Wednesday, May 28, 2008

F-Response to the rescue!

A few weeks ago, I received an evaluation version of the new F-Response tool. Although I knew it was coming and I was excited to try it out, I received it while I was out of town and when I returned I was inundated with work and could not play with it immediately as I had hoped, so instead it sat in the shipping envelope in my car.

Last week, I was called by a company who has been the victim of the SQL injection attack. They were frantic and wanted help immediately. I saddled up and grabbed by response kit and met with the company. After getting all the particulars, I responded to the data center where there were two computers that needed to be imaged.

As I setup my gear, The system admin explained that their main back-end SQL server was tied to *everything* and there was no cluster or back-up server, so I could not shut the system down or even reboot it, as it would interrupt their business. I thought, no problem, I will image it live. As I looked at the Dell 2U rack server, I noticed one USB port on the front and two on the back. I collected volatile data and saved the data off to a small USB flash disk. I noticed that the volatile data collection was taking a lot longer than normal. I then asked how old the server was and if the USB was 2.0 or 1.1.....uh-oh.....1.1

I then examined the installed hard drives and found there were 5 SCSI hard drives making up a RAID 5 system. The operating system saw one physical disk, consisting of two logical partitions, totaling 1.1TB.

After he told me it was USB 1.1, I paused for a bit thinking through all the possible scenarios:

A. Use USB 1.1 and save the live image off to a removable USB hard drive
B. Insert a USB 2.0 card (required a reboot and this was not an option)
C. Insert a Firewire card (required a reboot and this was not an option)
D. Use netcat/cryptcat to throw the image across the network to another device
E. Use FTK imager and save the image to a network share.

I figured I would try option A and see how long the image would take. After setting everything up, I started FTK imager and it began to level out at 440 hours....hmmm...440/24 = 18.3 days... ouch!

So option A was out. After thinking a bit, I decided to use option F, F-Response! I remember that I had the package with me, but had not tried it out yet. I retrieved the package from my car and set up a VMware machine on my forensic laptop and went through the installation. I then tested it out using EnCase as the imaging platform and found it worked flawlessly.

I was still concerned about sending 1.1TB of data across the network wire that was actively being used by clients and the web server. After digging around a bit, I found a separate gigabit NIC adapter on the back of the server that was not being used, so I used a crossover cable connected directly to my laptop and statically setup some IP addresses. I then copied the F-Response client application to a flash disk and ran it on the target server. Two minutes later, I had a direct connection and the 1.1TB drive was showing up on my forensic laptop as a local drive. I started EnCase and previewed the drive. I started the imaging process using EnCase and it reported 30 hours until completion, much better than 18 days..;)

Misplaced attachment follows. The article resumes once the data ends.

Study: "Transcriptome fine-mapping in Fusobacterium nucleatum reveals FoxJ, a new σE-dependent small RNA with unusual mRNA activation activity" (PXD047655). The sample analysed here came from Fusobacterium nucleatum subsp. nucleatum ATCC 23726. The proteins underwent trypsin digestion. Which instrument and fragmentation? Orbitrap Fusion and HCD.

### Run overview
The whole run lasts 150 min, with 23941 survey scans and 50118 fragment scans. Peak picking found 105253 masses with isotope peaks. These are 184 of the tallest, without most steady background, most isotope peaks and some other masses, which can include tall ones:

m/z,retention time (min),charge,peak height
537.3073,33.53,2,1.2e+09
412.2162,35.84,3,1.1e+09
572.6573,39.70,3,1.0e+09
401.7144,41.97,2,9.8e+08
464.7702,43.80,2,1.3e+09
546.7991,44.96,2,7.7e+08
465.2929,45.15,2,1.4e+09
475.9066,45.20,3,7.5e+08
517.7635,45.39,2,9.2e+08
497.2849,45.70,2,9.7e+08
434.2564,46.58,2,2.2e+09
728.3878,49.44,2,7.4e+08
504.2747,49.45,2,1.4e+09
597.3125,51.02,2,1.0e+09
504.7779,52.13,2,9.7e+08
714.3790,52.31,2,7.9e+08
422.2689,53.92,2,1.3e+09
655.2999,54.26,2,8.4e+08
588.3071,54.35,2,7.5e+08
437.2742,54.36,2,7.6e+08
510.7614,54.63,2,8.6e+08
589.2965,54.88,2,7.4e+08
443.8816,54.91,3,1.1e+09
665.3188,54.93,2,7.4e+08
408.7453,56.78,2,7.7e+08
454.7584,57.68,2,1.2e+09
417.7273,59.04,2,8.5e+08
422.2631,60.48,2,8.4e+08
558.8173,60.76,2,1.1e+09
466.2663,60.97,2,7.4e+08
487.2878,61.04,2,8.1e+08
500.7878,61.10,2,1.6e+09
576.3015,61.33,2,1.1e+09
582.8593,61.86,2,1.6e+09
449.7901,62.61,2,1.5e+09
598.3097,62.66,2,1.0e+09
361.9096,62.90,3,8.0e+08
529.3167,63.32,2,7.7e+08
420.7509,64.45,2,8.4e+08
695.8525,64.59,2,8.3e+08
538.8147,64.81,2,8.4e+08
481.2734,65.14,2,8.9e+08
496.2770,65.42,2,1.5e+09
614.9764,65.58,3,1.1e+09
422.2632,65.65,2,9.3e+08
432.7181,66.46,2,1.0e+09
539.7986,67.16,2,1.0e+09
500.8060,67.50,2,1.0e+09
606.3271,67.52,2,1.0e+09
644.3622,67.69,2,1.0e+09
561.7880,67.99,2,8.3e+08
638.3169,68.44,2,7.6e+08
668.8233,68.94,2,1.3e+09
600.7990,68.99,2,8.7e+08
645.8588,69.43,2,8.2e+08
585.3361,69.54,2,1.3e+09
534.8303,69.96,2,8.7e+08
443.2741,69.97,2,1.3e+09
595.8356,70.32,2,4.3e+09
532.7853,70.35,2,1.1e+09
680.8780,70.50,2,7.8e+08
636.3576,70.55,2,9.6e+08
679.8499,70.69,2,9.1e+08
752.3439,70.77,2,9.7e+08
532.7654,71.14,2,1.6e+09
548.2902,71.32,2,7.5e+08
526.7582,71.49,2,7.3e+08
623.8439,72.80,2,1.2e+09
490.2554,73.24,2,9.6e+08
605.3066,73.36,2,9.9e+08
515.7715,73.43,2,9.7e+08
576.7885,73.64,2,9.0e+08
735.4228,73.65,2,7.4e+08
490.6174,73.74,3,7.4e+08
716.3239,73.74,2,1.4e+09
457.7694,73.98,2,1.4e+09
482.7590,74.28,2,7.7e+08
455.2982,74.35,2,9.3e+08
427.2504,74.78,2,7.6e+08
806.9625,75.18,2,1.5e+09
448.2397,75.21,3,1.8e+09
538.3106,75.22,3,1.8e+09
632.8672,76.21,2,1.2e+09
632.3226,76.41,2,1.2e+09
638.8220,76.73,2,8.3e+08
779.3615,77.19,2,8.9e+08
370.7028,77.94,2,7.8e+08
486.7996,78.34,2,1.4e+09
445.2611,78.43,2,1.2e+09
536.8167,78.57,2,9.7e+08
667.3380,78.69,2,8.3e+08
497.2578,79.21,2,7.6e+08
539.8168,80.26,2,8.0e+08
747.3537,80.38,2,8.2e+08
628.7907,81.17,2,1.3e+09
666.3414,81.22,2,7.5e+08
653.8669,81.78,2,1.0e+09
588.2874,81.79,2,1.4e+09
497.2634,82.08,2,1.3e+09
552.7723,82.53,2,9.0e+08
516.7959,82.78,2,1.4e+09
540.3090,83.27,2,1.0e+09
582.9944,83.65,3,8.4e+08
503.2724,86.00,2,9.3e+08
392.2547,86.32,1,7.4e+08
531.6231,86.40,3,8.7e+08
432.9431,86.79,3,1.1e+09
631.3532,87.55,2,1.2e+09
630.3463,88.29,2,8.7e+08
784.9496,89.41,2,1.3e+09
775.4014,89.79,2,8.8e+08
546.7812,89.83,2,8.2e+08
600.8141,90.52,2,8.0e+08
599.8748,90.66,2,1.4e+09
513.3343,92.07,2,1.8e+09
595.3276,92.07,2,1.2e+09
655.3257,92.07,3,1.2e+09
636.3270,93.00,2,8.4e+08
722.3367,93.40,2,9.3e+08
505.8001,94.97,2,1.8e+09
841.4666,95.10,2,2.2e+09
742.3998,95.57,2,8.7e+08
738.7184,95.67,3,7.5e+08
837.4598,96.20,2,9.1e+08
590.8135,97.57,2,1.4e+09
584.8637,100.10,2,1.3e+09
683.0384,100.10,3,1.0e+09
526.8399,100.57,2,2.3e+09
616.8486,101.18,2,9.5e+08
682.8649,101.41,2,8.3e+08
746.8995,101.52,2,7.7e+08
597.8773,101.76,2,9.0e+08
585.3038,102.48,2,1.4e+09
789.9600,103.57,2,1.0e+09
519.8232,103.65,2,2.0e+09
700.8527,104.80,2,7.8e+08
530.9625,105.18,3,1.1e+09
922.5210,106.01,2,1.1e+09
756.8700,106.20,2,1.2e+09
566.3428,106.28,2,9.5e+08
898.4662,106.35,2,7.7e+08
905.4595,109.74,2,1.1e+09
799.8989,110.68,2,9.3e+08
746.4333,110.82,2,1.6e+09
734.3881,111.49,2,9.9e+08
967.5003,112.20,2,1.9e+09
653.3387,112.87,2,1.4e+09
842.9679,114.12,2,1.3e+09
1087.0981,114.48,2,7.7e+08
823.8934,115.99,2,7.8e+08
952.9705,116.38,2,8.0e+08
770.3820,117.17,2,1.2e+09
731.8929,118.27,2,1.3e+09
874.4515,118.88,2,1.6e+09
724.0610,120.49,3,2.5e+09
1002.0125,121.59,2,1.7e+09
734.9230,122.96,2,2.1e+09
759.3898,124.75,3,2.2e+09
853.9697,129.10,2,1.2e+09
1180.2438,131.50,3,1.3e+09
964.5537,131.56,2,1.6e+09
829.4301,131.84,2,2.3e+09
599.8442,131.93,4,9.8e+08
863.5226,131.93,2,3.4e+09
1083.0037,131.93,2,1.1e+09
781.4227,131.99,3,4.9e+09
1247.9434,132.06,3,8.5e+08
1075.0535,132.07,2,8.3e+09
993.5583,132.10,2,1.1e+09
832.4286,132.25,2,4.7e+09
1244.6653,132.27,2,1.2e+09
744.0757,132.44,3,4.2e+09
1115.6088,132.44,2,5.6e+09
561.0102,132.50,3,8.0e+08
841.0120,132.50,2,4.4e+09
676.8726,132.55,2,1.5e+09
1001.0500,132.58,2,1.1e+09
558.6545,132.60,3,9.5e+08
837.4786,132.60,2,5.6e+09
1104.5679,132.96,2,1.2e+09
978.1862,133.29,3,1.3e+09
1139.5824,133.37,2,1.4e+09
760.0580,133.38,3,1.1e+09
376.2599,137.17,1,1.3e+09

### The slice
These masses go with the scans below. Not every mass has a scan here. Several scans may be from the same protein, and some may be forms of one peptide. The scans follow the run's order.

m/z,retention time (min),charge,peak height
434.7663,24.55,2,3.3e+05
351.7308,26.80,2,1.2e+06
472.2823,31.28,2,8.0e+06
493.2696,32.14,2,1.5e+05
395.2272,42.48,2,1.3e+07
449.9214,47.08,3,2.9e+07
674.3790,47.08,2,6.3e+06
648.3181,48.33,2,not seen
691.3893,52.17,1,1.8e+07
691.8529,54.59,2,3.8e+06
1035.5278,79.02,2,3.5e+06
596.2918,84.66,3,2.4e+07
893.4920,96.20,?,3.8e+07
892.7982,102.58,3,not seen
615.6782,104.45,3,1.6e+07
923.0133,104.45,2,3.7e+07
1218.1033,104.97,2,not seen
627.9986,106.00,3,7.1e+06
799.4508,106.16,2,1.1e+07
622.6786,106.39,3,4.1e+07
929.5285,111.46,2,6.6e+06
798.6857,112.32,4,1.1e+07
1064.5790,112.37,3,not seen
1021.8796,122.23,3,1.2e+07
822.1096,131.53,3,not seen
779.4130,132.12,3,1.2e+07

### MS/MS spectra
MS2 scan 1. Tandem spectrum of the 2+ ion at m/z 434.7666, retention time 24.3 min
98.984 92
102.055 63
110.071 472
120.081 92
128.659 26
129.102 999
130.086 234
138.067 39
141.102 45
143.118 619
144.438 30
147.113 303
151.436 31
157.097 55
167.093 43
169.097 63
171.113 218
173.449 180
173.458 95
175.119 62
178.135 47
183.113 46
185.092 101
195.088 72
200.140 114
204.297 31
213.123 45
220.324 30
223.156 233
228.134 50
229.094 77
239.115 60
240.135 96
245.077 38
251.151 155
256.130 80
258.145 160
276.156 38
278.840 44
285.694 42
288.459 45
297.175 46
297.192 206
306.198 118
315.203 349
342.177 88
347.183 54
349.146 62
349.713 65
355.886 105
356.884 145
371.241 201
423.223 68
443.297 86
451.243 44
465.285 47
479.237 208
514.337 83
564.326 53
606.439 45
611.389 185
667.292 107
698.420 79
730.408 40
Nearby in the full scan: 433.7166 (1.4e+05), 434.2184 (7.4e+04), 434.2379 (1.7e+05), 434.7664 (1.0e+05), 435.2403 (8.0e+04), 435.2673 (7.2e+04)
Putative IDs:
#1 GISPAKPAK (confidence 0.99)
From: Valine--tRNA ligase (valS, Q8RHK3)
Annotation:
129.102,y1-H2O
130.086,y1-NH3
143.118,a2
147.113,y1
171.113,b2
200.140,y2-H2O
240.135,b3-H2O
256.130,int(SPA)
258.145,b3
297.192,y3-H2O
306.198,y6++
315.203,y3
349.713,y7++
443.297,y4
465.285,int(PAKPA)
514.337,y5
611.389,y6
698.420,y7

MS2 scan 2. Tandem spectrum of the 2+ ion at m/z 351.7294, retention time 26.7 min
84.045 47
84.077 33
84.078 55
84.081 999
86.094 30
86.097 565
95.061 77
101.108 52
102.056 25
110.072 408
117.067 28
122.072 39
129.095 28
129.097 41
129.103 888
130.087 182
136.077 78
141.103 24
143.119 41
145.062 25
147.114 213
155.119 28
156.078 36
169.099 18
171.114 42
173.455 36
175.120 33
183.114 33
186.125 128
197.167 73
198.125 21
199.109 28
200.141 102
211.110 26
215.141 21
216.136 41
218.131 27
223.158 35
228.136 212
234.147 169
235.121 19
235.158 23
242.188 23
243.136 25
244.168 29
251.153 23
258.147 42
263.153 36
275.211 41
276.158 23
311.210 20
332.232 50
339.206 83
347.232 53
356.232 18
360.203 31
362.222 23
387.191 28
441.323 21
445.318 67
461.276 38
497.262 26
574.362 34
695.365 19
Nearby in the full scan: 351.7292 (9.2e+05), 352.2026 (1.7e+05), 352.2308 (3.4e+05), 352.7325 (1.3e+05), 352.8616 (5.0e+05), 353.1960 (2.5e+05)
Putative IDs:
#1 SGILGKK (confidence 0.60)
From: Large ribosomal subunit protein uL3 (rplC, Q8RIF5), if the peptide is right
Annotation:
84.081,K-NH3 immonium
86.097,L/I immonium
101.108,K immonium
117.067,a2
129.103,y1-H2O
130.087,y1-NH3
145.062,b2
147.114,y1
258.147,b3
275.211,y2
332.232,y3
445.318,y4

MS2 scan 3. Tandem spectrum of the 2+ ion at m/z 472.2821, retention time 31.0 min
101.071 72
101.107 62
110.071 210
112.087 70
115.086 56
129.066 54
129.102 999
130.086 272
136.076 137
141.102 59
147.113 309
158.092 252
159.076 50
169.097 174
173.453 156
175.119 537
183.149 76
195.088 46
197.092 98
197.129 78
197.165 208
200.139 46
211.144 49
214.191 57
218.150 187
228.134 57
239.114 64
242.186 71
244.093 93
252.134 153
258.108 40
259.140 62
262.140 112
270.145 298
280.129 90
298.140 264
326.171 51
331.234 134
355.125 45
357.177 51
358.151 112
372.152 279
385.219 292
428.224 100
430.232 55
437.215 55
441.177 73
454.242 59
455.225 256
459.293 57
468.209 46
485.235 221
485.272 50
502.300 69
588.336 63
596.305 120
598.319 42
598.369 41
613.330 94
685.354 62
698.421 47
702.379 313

--fast forward-->

28 hours later the image was done. When the dust settled, I had an EnCase image file sitting on a Lacie 2 TB removable drive that was complete and verified correctly.

The F-Response setup process took all of about 5 minutes and was extremely easy. There is a very small learning curve in order to understand how it works. The best part of it is that it allows you to use whatever forensic platforms you normally use, the F-Response tool is not a forensic analysis tool itself, but instead is a type of conduit that connects remote hard drives to your local workstation so that your traditional tools can be used.

Hogfly posted a cool video of using F-Response here: http://forensicir.blogspot.com/2008/04/ripping-registry-live.html

Harlan also posted a blog about this tool here:
http://windowsir.blogspot.com/2008/05/f-response.html

There is also a great little demo video on how the tool works on the F-Response website: http://www.f-response.com/

If you have not seen this tool yet, I highly recommend you take advantage of their $100 trial version. Their field kit, consultant and enterprise versions are insanely priced compared to the price point of other forensic tools. Once you see or try this tool I think it will find a permanent home in your response kit, like mine has!

5 comments:

Matt Wednesday, 28 May, 2008  

Sweet, thanks Lance, and nice write up. That tool looks really cool, I will be checking that one out.

-Matt Albee

Keydet89 Thursday, 29 May, 2008  

Lance,

Very nice! 1.1TB...sweet! I've just used the Enterprise edition with RegRipper, not actually used it in the field.

Web Hosting Company Tuesday, 07 April, 2009  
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computer Repair Wednesday, 29 April, 2009  

Good informative post. Thanks for sharing this blog.

cheap computers Wednesday, 14 October, 2009  

The F-Response setup process took all of about 5 minutes and was extremely easy. There is a very small learning curve in order to understand how it works.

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